St. John to Do: Reef Bay Hike

Setting Out on Your Reef Bay Hike The two-and-a-half hour journey from the South Shore Road to the Reef Bay Sugar Mill and the warm water of Reef Bay should be at the top of any visitor’s list.  Whether you take the National Park Service’s guided walk, or hoof it yourself, the hike is one of the island’s best activities.

This video via YouTube was produced by Andrew Burnett, a big fan of the island.

Should I Take the Reef Bay Hike on My Own?

A word of caution, though. If you wouldn’t walk up the 400+ steps of Notre Dame, don’t think about taking the Reef Bay hike on your own. While it’s all downhill at the start, there’s always the return trip. Taking the Park Service tour means your guide is a Park Ranger and you get a boat ride back to Cruz Bay, along the south shore of the island.  (Lots of villa gawking to be done on the way.)  One veteran hiker added in a comment on TripAdvisor, “Hang out near the boat pilot and ask questions the whole way and you’ll learn a lot.”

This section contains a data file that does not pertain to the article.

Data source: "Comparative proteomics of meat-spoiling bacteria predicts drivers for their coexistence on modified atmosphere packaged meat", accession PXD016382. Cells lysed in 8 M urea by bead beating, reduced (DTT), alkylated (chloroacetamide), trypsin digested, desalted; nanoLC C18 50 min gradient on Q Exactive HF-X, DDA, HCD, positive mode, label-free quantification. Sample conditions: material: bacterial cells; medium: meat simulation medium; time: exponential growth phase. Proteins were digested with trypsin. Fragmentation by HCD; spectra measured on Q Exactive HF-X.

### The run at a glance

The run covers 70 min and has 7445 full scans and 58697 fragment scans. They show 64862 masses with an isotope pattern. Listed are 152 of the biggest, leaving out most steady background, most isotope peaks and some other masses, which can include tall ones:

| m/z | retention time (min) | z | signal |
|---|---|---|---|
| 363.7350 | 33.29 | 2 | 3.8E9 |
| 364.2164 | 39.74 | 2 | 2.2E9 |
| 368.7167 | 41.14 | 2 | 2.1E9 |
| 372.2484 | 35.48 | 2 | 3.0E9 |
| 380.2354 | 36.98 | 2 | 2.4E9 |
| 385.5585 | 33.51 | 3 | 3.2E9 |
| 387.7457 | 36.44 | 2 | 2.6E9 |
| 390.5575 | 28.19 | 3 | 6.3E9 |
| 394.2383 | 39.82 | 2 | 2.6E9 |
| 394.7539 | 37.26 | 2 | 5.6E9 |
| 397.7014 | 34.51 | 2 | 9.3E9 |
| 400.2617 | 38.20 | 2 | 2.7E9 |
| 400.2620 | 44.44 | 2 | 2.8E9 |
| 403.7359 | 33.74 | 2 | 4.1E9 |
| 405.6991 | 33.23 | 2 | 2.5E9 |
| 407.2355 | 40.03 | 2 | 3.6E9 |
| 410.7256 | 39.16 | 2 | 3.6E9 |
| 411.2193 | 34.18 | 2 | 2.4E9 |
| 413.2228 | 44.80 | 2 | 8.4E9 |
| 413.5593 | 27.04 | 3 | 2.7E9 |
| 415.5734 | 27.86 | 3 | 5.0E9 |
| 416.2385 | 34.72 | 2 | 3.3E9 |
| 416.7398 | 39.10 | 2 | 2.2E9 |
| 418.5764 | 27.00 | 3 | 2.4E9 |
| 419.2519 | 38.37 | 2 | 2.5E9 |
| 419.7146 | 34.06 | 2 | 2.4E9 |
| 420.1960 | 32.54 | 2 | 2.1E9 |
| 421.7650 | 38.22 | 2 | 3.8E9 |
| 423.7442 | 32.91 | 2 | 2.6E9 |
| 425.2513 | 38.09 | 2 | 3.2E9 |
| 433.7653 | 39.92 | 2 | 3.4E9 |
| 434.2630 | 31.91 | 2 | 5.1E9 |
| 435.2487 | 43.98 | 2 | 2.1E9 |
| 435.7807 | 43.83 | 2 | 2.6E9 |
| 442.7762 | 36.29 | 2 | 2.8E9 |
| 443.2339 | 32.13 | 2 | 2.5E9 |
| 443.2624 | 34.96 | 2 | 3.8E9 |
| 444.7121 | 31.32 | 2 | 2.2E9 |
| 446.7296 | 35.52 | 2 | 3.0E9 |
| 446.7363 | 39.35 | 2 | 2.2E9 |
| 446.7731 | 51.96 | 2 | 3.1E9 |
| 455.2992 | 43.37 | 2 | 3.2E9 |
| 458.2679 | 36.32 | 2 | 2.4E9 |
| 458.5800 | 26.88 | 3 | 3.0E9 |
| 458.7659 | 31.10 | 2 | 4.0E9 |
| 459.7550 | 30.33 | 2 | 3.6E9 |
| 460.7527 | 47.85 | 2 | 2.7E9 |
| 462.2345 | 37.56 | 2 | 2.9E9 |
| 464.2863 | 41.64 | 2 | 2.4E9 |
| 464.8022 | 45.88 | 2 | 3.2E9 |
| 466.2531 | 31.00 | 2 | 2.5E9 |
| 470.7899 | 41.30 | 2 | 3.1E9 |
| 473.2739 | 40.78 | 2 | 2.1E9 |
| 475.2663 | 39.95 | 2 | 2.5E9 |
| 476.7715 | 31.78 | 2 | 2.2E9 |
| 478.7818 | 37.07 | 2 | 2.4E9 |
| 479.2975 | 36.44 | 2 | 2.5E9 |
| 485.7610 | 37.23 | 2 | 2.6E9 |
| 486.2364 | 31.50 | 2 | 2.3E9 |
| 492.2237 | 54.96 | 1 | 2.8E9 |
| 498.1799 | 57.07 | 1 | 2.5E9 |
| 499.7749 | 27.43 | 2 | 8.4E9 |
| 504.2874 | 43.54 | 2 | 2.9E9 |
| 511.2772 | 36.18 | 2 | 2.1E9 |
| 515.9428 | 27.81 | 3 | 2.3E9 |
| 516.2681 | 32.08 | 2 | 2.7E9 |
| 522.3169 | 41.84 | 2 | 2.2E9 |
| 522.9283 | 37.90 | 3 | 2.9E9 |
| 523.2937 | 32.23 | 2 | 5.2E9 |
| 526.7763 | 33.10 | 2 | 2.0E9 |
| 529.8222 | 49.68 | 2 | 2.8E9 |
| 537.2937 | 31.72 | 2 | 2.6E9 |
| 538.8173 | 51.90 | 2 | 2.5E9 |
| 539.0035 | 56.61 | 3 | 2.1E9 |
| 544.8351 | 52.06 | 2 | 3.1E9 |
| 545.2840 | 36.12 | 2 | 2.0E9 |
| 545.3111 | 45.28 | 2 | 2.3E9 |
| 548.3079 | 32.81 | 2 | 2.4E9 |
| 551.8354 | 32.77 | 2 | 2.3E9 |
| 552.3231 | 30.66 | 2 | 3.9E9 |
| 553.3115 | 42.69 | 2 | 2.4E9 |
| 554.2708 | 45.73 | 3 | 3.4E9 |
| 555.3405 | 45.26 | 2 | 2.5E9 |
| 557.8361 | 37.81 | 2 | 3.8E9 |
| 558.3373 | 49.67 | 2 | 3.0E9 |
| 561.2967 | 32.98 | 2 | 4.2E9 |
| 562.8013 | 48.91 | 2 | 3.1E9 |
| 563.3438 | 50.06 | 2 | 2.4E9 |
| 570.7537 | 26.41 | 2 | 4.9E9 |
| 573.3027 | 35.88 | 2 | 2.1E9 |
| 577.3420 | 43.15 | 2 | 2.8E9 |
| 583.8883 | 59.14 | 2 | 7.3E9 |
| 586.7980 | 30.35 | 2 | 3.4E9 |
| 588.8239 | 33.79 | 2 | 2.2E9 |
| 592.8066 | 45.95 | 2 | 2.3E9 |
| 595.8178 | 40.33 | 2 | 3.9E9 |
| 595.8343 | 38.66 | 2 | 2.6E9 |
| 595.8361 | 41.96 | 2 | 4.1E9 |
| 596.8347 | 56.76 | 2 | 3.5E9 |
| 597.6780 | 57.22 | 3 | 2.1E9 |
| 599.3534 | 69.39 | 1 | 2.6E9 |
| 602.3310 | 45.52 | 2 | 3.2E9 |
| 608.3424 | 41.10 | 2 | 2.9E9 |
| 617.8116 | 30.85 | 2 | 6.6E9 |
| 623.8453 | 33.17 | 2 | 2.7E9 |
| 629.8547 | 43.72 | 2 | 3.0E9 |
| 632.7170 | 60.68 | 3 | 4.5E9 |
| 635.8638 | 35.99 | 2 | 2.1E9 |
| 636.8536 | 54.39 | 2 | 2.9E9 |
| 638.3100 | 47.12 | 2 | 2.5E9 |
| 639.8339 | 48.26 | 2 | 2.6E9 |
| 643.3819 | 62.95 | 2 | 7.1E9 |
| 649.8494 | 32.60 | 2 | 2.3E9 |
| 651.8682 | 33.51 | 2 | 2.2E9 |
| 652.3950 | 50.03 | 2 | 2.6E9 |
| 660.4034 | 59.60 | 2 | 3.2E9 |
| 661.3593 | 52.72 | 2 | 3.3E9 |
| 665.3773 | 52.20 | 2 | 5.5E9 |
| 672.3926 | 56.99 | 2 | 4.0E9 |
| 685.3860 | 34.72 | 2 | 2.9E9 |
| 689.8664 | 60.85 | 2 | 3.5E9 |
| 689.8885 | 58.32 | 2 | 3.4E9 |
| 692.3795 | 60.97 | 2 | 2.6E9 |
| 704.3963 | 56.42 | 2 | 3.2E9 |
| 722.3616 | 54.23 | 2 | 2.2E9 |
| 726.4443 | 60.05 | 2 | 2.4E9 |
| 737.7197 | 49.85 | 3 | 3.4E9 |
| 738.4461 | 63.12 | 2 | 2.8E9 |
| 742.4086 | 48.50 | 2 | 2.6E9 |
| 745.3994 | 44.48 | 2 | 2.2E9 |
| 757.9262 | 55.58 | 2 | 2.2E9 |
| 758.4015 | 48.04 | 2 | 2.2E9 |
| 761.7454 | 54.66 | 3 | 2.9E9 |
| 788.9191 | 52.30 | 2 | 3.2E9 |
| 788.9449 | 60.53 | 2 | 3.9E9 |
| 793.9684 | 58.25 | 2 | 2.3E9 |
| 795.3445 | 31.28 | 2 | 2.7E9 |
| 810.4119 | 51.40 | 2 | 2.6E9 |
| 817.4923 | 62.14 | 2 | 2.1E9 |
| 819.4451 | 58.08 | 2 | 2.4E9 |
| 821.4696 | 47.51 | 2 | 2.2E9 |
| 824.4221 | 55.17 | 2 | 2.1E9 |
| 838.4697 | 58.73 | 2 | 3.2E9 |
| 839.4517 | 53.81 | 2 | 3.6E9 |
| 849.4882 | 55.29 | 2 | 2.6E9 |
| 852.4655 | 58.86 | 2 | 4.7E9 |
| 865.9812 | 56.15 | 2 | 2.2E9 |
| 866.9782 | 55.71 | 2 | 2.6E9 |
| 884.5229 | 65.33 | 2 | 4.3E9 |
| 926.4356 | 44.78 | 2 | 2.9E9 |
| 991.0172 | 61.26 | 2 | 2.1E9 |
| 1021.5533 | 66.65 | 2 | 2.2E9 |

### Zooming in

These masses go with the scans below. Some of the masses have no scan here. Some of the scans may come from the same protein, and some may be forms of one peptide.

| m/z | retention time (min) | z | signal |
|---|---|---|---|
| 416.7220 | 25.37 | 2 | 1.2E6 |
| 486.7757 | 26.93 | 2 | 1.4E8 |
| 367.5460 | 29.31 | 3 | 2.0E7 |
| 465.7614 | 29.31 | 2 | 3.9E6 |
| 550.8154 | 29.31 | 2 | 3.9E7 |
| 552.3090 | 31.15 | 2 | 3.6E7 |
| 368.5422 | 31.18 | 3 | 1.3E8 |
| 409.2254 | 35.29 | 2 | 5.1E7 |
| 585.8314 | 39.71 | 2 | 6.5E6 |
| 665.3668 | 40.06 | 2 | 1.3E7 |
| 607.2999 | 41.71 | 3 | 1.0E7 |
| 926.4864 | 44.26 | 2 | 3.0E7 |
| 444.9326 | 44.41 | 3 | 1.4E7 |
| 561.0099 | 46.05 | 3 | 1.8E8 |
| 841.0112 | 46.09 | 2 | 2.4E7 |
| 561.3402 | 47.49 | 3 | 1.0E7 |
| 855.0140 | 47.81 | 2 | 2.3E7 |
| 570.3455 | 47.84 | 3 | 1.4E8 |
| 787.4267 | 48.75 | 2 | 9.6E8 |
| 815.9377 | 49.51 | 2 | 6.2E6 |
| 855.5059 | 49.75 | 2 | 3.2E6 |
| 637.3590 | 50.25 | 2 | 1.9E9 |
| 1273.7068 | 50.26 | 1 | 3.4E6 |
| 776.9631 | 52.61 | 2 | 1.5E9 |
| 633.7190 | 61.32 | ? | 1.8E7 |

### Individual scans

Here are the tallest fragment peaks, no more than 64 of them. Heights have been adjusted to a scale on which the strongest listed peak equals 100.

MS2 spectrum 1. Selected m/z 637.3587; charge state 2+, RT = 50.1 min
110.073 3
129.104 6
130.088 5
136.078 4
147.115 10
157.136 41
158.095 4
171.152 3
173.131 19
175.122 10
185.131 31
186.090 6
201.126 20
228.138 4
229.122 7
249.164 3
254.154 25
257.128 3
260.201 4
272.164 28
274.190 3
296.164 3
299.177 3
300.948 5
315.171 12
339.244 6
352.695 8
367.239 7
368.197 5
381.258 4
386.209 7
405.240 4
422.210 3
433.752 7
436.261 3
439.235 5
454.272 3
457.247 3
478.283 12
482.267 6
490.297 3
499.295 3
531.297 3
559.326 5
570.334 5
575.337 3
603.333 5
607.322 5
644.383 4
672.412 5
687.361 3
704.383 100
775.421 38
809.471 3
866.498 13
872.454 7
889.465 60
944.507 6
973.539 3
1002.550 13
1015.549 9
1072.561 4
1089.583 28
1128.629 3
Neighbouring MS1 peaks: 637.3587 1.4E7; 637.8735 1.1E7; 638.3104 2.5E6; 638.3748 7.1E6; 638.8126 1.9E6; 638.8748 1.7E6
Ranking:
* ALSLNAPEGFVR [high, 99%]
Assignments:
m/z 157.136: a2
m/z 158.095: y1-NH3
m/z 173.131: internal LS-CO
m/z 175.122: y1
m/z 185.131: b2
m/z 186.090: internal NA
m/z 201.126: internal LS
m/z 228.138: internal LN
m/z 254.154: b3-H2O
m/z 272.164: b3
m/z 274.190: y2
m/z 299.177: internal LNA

If you hoof it yourself, going down is OK, it’s climbing back up that’s the killer for anyone who’s not in great shape and used to uphill hikes. At the very least, pack a couple liters of water with you.

What Will I See on the Reef Bay Hike?

Petroglyphs on Reef Bay HikeCivilizations lived on St. John long before the Europeans arrived to the region, as evidenced by the petroglyphs, or rock carvings left by the Taino people. Their carvings are found on the hiking trail and the ranger will point them out. These people were all but driven into extinction by Europeans in the 17th century seeking new territories as colonial properties.

Ranger-led hikes on Mondays and Thursdays take visitors down the three-mile path through tropical forests to the sugar mill. Reservations are required and there are fees for taxi transportation to the trail head and boat return to the Visitor Center.

  • Info on Reef Bay Trail Hike here